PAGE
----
Analysis: Press Release

By: Andrew Krammer

The Department of Veterans Affairs added 1,200 advertisements to the Washington area to promote its Suicide Prevention Hotline.

In a story by the website GIBill, all of the information from the news release by the VA was included. The reporter chose to include both full quotes and general facts given by the VA. He then added some background on the topic that was not included in the news release.

The reporter gave statistics regarding how many veterans fell victim to suicide, to give reason to the new advertisements set to be displayed on city buses, subways, and bus shelters.

He then added further details regarding the duration of these advertisements and at the end he provided a link to further information.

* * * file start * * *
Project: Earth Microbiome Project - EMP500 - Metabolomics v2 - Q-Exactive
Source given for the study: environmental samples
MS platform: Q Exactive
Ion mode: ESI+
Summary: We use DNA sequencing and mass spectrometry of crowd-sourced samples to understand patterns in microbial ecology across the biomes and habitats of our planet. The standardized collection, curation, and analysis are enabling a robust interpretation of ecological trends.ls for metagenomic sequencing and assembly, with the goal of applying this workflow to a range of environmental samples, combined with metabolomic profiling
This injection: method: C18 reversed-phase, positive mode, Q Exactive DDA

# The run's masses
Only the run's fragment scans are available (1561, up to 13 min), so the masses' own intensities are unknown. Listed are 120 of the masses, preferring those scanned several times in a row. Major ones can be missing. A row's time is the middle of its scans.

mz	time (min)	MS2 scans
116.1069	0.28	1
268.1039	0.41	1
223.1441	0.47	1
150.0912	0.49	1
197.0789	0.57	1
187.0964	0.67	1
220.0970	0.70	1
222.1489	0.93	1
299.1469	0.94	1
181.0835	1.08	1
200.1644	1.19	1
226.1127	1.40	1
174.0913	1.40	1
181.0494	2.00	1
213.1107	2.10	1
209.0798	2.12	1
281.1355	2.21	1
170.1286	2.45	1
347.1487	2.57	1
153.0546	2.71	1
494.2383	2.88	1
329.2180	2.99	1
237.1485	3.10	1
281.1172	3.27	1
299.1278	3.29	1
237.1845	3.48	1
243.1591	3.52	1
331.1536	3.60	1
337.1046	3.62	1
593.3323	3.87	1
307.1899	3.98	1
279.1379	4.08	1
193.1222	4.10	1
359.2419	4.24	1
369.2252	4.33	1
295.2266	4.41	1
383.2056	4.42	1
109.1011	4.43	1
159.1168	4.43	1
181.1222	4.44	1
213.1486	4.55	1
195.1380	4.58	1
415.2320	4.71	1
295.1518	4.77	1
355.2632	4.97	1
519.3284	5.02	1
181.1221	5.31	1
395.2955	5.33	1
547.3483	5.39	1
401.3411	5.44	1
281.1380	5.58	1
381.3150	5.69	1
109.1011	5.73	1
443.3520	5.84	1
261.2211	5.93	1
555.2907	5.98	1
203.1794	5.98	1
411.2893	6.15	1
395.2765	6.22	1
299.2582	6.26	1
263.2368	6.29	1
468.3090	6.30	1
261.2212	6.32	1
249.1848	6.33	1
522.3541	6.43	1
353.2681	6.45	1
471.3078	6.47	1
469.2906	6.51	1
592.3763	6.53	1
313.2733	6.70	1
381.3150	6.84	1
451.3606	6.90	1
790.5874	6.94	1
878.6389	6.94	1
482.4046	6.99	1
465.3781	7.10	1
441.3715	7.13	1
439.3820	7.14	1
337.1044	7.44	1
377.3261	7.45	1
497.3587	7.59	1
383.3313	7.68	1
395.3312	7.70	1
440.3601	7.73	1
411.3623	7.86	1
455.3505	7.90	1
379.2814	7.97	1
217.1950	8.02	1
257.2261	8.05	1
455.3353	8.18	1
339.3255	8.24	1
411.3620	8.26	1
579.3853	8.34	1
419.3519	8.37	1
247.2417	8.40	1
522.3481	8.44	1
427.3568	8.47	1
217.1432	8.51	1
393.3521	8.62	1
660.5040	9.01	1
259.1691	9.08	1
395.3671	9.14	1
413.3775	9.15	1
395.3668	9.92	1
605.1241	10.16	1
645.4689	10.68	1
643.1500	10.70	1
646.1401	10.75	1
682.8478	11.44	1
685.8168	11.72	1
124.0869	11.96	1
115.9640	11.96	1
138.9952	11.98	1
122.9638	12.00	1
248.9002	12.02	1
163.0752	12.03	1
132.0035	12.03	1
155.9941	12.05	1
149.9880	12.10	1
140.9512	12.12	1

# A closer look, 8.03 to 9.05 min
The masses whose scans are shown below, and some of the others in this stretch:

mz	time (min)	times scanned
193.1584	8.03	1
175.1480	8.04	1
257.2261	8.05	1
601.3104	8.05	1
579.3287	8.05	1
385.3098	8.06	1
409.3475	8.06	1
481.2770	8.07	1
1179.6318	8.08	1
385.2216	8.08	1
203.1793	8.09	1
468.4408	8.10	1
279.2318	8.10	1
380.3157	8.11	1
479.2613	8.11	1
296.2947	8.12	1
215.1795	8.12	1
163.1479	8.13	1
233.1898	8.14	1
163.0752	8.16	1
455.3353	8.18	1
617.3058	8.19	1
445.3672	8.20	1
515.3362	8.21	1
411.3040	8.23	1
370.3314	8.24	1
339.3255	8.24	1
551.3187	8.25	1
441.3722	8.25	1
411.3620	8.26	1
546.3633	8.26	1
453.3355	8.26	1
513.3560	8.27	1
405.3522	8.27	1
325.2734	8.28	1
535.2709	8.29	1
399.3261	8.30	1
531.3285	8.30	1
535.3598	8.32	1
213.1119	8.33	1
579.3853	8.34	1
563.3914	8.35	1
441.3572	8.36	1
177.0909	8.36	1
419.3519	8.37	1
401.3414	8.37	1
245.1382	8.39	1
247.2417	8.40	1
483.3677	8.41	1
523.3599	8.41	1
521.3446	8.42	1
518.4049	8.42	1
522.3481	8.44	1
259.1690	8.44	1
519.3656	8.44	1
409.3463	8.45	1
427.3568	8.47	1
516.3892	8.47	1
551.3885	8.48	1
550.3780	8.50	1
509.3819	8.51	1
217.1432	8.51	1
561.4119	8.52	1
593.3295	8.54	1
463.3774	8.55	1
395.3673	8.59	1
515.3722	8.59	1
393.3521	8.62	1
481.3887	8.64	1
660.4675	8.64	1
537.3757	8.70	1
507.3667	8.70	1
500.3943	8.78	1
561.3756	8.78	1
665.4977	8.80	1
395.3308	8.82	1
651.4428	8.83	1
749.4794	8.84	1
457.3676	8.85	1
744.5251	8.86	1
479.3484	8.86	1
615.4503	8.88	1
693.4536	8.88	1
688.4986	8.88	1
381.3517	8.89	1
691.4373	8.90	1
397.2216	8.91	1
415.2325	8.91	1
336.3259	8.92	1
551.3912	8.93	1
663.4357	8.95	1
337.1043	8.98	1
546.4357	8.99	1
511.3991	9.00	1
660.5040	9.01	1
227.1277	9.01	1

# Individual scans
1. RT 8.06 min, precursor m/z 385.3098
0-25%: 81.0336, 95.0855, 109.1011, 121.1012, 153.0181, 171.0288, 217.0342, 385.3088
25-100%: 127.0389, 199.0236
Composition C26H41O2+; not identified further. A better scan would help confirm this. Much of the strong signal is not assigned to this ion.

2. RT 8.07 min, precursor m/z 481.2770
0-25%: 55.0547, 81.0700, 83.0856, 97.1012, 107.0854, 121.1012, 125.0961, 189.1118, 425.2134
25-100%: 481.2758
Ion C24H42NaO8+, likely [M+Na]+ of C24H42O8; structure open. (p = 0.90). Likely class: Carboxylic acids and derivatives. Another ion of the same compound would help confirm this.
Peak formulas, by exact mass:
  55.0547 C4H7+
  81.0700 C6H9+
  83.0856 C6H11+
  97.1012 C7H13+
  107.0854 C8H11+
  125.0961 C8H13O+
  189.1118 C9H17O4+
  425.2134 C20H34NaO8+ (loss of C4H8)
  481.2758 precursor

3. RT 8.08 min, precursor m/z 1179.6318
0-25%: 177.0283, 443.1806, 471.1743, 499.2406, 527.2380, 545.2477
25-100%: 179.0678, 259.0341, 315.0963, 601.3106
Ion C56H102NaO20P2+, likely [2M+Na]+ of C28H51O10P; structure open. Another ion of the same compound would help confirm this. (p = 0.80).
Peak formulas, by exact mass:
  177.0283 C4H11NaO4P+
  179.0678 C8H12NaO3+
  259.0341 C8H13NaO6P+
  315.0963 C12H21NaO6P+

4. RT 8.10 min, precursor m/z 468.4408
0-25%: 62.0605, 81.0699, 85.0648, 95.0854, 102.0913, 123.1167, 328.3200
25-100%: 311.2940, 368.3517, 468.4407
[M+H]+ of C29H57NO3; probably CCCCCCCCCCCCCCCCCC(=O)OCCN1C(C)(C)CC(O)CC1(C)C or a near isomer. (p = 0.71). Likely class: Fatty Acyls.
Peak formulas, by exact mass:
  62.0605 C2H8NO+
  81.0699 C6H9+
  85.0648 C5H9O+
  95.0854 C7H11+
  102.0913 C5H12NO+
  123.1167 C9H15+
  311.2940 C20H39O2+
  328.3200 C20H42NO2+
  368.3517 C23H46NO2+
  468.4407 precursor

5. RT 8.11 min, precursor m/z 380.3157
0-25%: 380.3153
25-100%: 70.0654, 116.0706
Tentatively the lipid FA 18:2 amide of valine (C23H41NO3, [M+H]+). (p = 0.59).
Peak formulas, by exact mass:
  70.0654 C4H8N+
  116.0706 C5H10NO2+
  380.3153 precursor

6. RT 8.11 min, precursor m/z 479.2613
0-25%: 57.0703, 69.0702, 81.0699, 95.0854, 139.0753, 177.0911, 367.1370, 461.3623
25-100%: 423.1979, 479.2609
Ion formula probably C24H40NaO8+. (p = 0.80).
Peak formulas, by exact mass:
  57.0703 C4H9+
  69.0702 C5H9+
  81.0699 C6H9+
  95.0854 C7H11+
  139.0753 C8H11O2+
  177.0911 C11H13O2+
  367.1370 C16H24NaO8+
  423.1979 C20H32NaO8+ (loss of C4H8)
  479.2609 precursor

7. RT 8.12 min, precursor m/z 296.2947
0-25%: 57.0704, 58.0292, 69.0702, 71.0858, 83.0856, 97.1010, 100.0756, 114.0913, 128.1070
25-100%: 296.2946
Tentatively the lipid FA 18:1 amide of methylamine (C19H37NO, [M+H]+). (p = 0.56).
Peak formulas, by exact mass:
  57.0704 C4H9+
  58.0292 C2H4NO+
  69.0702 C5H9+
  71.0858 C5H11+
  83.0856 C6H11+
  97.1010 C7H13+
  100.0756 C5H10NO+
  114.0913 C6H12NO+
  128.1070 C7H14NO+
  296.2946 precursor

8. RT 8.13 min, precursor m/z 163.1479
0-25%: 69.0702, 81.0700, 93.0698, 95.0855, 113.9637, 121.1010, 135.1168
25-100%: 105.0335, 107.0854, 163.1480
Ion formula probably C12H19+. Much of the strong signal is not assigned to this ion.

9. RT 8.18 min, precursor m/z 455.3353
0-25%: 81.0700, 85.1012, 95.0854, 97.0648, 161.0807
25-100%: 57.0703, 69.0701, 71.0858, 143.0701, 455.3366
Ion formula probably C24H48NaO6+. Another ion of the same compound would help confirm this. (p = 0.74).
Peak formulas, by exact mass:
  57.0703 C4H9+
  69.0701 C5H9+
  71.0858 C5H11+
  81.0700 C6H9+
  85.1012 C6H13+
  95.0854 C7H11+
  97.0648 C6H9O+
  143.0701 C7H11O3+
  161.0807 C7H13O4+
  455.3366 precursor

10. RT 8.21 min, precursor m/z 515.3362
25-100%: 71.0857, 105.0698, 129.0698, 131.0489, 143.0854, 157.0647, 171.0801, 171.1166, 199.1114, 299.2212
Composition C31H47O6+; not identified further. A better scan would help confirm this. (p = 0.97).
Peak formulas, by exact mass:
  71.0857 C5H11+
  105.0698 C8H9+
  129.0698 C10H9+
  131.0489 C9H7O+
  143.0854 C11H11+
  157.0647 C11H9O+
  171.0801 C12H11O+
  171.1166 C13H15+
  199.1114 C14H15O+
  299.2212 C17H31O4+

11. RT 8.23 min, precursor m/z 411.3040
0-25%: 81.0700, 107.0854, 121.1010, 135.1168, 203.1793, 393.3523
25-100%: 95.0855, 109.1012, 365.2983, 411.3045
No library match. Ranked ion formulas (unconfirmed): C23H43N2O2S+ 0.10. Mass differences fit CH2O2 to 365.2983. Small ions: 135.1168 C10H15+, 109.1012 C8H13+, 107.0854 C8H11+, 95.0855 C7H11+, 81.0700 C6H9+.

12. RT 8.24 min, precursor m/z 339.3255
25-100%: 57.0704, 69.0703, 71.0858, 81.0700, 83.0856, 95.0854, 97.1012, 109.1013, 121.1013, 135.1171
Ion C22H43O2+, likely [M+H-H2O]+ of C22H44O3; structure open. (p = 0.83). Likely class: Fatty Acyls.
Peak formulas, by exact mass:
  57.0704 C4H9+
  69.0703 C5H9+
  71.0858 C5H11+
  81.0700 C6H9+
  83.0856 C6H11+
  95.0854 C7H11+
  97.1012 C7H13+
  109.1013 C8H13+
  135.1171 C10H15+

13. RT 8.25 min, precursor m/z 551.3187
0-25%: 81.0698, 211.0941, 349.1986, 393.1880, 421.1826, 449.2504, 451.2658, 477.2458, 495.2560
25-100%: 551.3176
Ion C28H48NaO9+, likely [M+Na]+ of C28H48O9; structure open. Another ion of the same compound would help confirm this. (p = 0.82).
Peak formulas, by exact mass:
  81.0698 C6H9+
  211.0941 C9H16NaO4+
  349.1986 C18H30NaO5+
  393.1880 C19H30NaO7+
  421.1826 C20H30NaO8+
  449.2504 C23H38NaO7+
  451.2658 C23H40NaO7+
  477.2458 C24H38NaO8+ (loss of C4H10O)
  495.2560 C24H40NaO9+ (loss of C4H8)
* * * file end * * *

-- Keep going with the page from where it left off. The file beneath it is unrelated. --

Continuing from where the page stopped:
By: Andrew Krammer

Retired NFL linebacker Junior Seau drove his white Cadillac SUV off of a cliff Monday morning shortly after being arrested, NBC reported.

Seau was arrested on a domestic violence charge in Oceanside, California, after his girlfriend told police that he assaulted her during a verbal argument shortly after midnight Monday, according to CNN. The alleged victim is a 25-year-old live-in girlfriend of Seau's who had minor injuries that didn't require medical attention, police said.

Seau was released on bail just prior to his car crash, police said. Police said that Seau was the only occupant in the vehicle and that the cause of the accident is still under investigation.